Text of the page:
Heidelberg III – Visiting the past

After a rather exhausting day taking advantage of my legs it was rather challenging getting out of bed. Well – I somehow managed to get up, pack my bag, check out of the lovely hotel and use the storage room to leave my bag there for the day. And I was out to walk to the Old Town again at 10:30. For me this is a big success on a Sunday morning….

As I once again not had breakfast at the hotel I decided to have it in the Old Town. A little Italian restaurant with a nice court-yard was not opened yet, so I somehow managed to end up choosing Cenmoro next to the City Hall. It was actually nice sitting outside on the Market Square (though thanks to a parasol in the shade) with a great view of the Heiliggeistkirche and the rest of the square. I got the Parisian breakfast with baguette, croissant, scrambled eggs, cheese, jam and honey. While the scrambled egg was served before the rest of the breakfast it was overall very tasty. And with a Latte Macchiato it was only €10,40. For te size of the breakfast and the quality and location, it was a great deal. I really enjoyed sitting here, and it took some time to get off my bum just before noon. A perfect start to the day.

Once again filled I headed to Kornmarket as the bottom station of  the mountain funicular (Bergbahn) is nearby. This very popular attractions of Heidelberg is a nice view going up to the castle and further up to Molkenkur. Here starts one of the oldest mountain trains starts to get up to the highest point of Heidelberg, Königstuhl.

After beating the first queue for the tickets I decided only getting a return ticket for the first train – I wasn’t sure how long the queue was at the upper station. It is more expensive buying separate tickets for both trains – but I took a chance. And for a chance I was actually right. The ticket was only €7, and included the entrance to the inner section of the castle – which is a great deal.

Thankfully the queue for the train was quicker than expected, and soon I was in the middle compartment of the train. The ride to the Castle Station is very fast, but it is still an interesting experience with some nice views. Most people got out here, and I was only one of a few who stayed on to get to the next station Molkenkur. And this is the more interesting part of the train, as you get a great view over the valley. I love trains, and this one was no different (though it is overall quite short).

Getting out of the train I walked to the end of the station to enjoy the view from here while taking a few photos. A woman thought it was a good idea and joined me here. Well – apparently the train was unable to go down again while people are standing on the platform, so the two of us held up the train. Thankfully no one inside the train was aware of it, so after being advised by the staff we moved away discreetly….

And here I realised I was right about not buying the ticket for the second train, as the waiting time would have been 40 minutes. And as I was supposed to meet a friend (who I have not told I was visiting Heidelberg as I forgot he lived there) before my train leaves, I had limited time. So I waited a little bit at the station as I wanted to the see the old train to arrive. And it was worth the wait, as I found it a beautiful old version. It must be nice to get a ride in that, but this has to wait for next time….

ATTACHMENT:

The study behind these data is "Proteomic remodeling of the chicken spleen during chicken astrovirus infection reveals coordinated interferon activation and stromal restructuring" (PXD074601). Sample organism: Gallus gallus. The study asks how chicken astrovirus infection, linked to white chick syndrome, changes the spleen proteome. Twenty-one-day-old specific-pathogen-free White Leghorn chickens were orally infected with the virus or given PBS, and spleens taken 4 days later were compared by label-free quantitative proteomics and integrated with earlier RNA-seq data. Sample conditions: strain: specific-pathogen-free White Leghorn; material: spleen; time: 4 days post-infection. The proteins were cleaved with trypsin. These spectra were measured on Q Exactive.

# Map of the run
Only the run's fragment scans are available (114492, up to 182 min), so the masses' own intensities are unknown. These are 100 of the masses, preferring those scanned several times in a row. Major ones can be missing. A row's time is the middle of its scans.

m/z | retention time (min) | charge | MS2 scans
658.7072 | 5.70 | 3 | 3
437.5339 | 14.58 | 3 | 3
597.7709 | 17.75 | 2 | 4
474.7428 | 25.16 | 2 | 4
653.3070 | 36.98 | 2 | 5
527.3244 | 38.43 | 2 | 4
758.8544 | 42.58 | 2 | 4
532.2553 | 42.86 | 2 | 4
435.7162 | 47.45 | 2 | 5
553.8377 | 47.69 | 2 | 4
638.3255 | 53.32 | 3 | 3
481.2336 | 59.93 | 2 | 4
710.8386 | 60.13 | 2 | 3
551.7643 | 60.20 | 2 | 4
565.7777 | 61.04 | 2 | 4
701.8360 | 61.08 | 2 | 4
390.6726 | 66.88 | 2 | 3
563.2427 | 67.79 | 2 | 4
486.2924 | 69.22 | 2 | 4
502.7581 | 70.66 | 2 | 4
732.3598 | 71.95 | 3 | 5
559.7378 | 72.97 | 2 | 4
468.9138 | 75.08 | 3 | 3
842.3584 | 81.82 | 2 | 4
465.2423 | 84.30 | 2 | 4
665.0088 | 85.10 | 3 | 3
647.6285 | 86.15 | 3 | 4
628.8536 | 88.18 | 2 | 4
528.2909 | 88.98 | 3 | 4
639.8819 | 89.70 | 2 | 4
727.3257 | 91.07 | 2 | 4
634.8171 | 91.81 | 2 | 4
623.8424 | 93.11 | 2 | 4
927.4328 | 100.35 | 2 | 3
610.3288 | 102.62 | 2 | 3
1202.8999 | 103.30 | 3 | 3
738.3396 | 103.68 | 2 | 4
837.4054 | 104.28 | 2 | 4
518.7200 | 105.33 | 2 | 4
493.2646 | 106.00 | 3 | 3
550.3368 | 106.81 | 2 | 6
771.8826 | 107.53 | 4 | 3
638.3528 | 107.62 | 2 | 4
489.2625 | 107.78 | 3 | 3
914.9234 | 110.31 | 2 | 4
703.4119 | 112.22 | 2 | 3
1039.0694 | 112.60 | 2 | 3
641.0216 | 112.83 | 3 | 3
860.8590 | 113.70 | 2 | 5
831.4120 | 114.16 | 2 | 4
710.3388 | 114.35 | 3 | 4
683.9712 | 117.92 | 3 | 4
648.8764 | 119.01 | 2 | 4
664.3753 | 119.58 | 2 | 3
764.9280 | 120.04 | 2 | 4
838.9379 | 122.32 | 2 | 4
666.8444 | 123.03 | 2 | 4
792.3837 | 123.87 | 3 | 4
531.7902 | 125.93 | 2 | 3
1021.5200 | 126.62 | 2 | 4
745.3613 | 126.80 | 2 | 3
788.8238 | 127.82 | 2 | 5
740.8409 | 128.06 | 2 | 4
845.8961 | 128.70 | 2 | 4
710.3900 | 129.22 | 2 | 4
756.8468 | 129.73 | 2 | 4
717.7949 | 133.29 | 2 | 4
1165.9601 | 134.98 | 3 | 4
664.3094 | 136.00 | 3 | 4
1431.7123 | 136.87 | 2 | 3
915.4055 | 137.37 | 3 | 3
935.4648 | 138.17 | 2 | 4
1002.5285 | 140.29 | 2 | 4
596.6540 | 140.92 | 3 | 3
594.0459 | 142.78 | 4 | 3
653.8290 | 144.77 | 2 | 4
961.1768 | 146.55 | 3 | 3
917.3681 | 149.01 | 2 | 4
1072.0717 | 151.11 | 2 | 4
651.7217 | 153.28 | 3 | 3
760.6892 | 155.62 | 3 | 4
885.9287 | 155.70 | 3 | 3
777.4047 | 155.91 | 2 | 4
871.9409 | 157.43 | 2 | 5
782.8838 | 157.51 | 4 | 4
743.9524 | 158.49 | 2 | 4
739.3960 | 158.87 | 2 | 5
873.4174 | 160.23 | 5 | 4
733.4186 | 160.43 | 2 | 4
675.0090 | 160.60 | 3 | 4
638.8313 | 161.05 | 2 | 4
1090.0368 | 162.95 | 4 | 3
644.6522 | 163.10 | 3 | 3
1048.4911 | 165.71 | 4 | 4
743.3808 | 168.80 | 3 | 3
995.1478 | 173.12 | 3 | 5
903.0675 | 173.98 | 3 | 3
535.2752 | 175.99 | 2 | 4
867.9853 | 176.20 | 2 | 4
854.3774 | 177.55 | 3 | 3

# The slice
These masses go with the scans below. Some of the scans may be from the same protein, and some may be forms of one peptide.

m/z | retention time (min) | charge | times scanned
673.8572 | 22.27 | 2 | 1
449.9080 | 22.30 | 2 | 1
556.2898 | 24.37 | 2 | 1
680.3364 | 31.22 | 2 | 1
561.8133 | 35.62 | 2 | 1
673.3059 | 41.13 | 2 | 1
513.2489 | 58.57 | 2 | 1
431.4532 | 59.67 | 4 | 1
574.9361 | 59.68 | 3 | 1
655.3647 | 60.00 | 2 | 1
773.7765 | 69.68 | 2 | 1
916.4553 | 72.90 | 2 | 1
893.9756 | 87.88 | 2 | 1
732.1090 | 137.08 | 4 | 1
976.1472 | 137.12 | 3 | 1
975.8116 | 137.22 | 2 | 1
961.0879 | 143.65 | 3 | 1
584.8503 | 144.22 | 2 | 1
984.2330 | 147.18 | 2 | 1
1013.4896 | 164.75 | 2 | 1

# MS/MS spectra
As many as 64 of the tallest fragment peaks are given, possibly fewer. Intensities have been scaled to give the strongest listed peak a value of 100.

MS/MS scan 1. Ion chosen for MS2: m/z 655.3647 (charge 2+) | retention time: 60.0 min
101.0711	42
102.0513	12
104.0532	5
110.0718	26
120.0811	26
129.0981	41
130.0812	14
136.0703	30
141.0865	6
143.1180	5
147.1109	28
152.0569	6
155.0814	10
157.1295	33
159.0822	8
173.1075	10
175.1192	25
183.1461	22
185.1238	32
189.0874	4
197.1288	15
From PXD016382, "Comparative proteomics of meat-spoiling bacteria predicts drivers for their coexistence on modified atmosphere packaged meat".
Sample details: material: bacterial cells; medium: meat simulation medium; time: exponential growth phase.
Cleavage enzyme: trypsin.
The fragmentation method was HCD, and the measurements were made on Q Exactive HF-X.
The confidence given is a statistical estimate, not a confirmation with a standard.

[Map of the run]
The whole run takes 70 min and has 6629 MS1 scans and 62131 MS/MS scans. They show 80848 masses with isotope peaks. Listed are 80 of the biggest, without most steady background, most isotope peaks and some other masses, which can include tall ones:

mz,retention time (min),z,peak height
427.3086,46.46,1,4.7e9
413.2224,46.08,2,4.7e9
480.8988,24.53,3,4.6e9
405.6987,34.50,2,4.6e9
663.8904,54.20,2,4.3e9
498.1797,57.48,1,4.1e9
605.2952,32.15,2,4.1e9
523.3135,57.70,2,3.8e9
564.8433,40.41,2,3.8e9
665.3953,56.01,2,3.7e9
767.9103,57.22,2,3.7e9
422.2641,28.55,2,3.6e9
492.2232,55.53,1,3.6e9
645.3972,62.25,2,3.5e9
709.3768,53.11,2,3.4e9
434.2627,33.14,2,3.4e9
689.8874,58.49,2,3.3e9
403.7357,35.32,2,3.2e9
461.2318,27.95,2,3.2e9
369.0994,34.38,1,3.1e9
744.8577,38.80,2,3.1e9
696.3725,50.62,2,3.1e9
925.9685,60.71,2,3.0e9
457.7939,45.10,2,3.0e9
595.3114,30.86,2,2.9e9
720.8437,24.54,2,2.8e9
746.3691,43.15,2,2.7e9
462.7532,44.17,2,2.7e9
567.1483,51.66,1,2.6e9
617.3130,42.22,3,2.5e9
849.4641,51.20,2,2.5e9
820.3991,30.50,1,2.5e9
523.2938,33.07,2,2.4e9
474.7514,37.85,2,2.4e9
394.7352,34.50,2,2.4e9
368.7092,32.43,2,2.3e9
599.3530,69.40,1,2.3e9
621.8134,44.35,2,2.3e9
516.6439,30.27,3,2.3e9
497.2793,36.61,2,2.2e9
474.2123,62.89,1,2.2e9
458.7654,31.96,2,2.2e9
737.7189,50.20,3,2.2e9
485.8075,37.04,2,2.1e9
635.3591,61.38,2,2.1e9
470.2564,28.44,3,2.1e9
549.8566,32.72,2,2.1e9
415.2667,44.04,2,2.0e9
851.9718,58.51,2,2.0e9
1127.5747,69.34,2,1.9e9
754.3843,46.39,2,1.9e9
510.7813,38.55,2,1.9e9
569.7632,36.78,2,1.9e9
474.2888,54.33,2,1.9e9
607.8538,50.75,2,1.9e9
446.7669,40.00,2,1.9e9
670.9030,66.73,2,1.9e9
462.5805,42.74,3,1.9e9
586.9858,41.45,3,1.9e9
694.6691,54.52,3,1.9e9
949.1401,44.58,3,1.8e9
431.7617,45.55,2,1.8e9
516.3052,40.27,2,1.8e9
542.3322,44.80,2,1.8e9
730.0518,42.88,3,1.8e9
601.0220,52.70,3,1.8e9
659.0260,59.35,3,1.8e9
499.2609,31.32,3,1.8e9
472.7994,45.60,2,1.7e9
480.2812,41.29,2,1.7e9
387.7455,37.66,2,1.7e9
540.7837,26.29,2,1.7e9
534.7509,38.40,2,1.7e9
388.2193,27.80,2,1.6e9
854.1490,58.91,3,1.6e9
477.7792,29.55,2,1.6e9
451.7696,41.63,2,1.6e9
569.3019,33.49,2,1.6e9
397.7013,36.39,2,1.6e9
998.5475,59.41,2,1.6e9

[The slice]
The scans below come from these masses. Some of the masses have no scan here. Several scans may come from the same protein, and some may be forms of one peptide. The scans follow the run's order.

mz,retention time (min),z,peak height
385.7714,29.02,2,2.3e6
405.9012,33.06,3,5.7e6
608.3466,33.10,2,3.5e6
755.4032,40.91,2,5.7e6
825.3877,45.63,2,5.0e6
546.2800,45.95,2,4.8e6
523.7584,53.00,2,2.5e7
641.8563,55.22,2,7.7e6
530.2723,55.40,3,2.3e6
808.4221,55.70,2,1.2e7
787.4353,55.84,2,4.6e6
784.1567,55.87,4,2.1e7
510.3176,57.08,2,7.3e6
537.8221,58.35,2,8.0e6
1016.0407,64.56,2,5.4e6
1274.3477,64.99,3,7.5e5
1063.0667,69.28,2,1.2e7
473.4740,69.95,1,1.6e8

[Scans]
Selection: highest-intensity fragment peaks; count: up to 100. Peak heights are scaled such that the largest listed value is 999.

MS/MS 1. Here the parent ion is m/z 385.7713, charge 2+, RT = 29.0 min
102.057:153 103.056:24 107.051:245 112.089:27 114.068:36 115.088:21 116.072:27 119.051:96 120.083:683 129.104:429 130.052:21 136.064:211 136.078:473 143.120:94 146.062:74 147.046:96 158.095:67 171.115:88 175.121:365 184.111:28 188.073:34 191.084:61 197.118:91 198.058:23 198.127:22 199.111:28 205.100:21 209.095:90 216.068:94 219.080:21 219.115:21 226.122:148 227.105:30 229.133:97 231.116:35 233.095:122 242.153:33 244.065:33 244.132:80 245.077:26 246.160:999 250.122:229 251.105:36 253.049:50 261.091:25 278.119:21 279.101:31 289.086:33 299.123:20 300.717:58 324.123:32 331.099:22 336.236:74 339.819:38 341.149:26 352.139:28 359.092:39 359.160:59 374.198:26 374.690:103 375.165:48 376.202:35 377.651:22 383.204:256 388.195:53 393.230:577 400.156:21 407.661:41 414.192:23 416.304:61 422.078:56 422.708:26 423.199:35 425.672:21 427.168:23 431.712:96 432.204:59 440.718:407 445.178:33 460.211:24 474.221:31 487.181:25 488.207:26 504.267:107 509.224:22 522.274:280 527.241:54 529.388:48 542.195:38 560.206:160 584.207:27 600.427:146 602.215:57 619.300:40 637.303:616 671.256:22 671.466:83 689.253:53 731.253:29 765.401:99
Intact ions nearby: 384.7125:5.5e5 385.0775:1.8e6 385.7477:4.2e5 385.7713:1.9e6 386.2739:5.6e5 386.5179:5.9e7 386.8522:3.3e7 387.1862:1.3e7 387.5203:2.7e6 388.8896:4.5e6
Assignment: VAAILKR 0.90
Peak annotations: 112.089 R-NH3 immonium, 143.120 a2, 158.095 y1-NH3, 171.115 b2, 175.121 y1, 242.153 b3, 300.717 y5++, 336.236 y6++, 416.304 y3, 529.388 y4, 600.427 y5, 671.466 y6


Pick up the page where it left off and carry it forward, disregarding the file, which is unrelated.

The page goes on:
Next on my list was to get to the castle. Instead of taking the train back to the next station I just followed the road downhill, and after a few shortcuts and some nice views I managed to arrive at the entrance of the castle. So first impression – it looked stunning. Interestingly, visiting the outside area of the castle was free, you only have to pay to go to the inner court of the castle (which was already included in the ticket for the train). Unfortunately here poor planning was on my side. I bought a little guide-book, but then saw that have an audio guide for €5 (your ID card or driver licence need to handed in as deposit), so I had both written and spoken guide. Later on I found out that there are proper guided tours leave the shop – and with these tours you can enter soe areas of the castle you otherwise cannot. Once again I found that one out too late.

Well, equipped with the audio guide it was time to explore the castle – starting with the West Wall. There are some very interesting items to see (I know that thanks to the well-structured signs and clear audio descriptions), but the main attractions here is the grand view of the Heidelberg. It is just spectacular, and not surprisingly everybody was taking photos. As usual I ended up taking photos of others, and at the same time taking the opportunity getting me into a photo as well. Somehow at places like this it always happens. Struggling to take my eyes off I managed to walk a little bit around to enjoy the structure of the castle, even though plenty of areas were destroyed over the last 400 years. But it all added to the charm of the castle. But it also meant, it took a bit longer to leave the West Wall section.

Next was heading to the inside of the castle. And I didn’t get disappointed here either. It was so beautiful (well, like so many other things in the world like food, beer, trains, mountains, rice fields) I love castles, and this one was no different. The yard was surrounded by beautiful buildings, even though the main one (Friedrich Building) seems to be the last one fully intact. And there are still a lots of details to the various walls. From little engravings above the door left as a memory of the architect’s kids, statues from Greek mythology to statues of lords – there is a lot to explore. Thankfully this time I didn’t miss too many of the meanings of these beautiful details. While it seems you could walk around the main yard very quickly – don’t. Enjoy the beauty of it.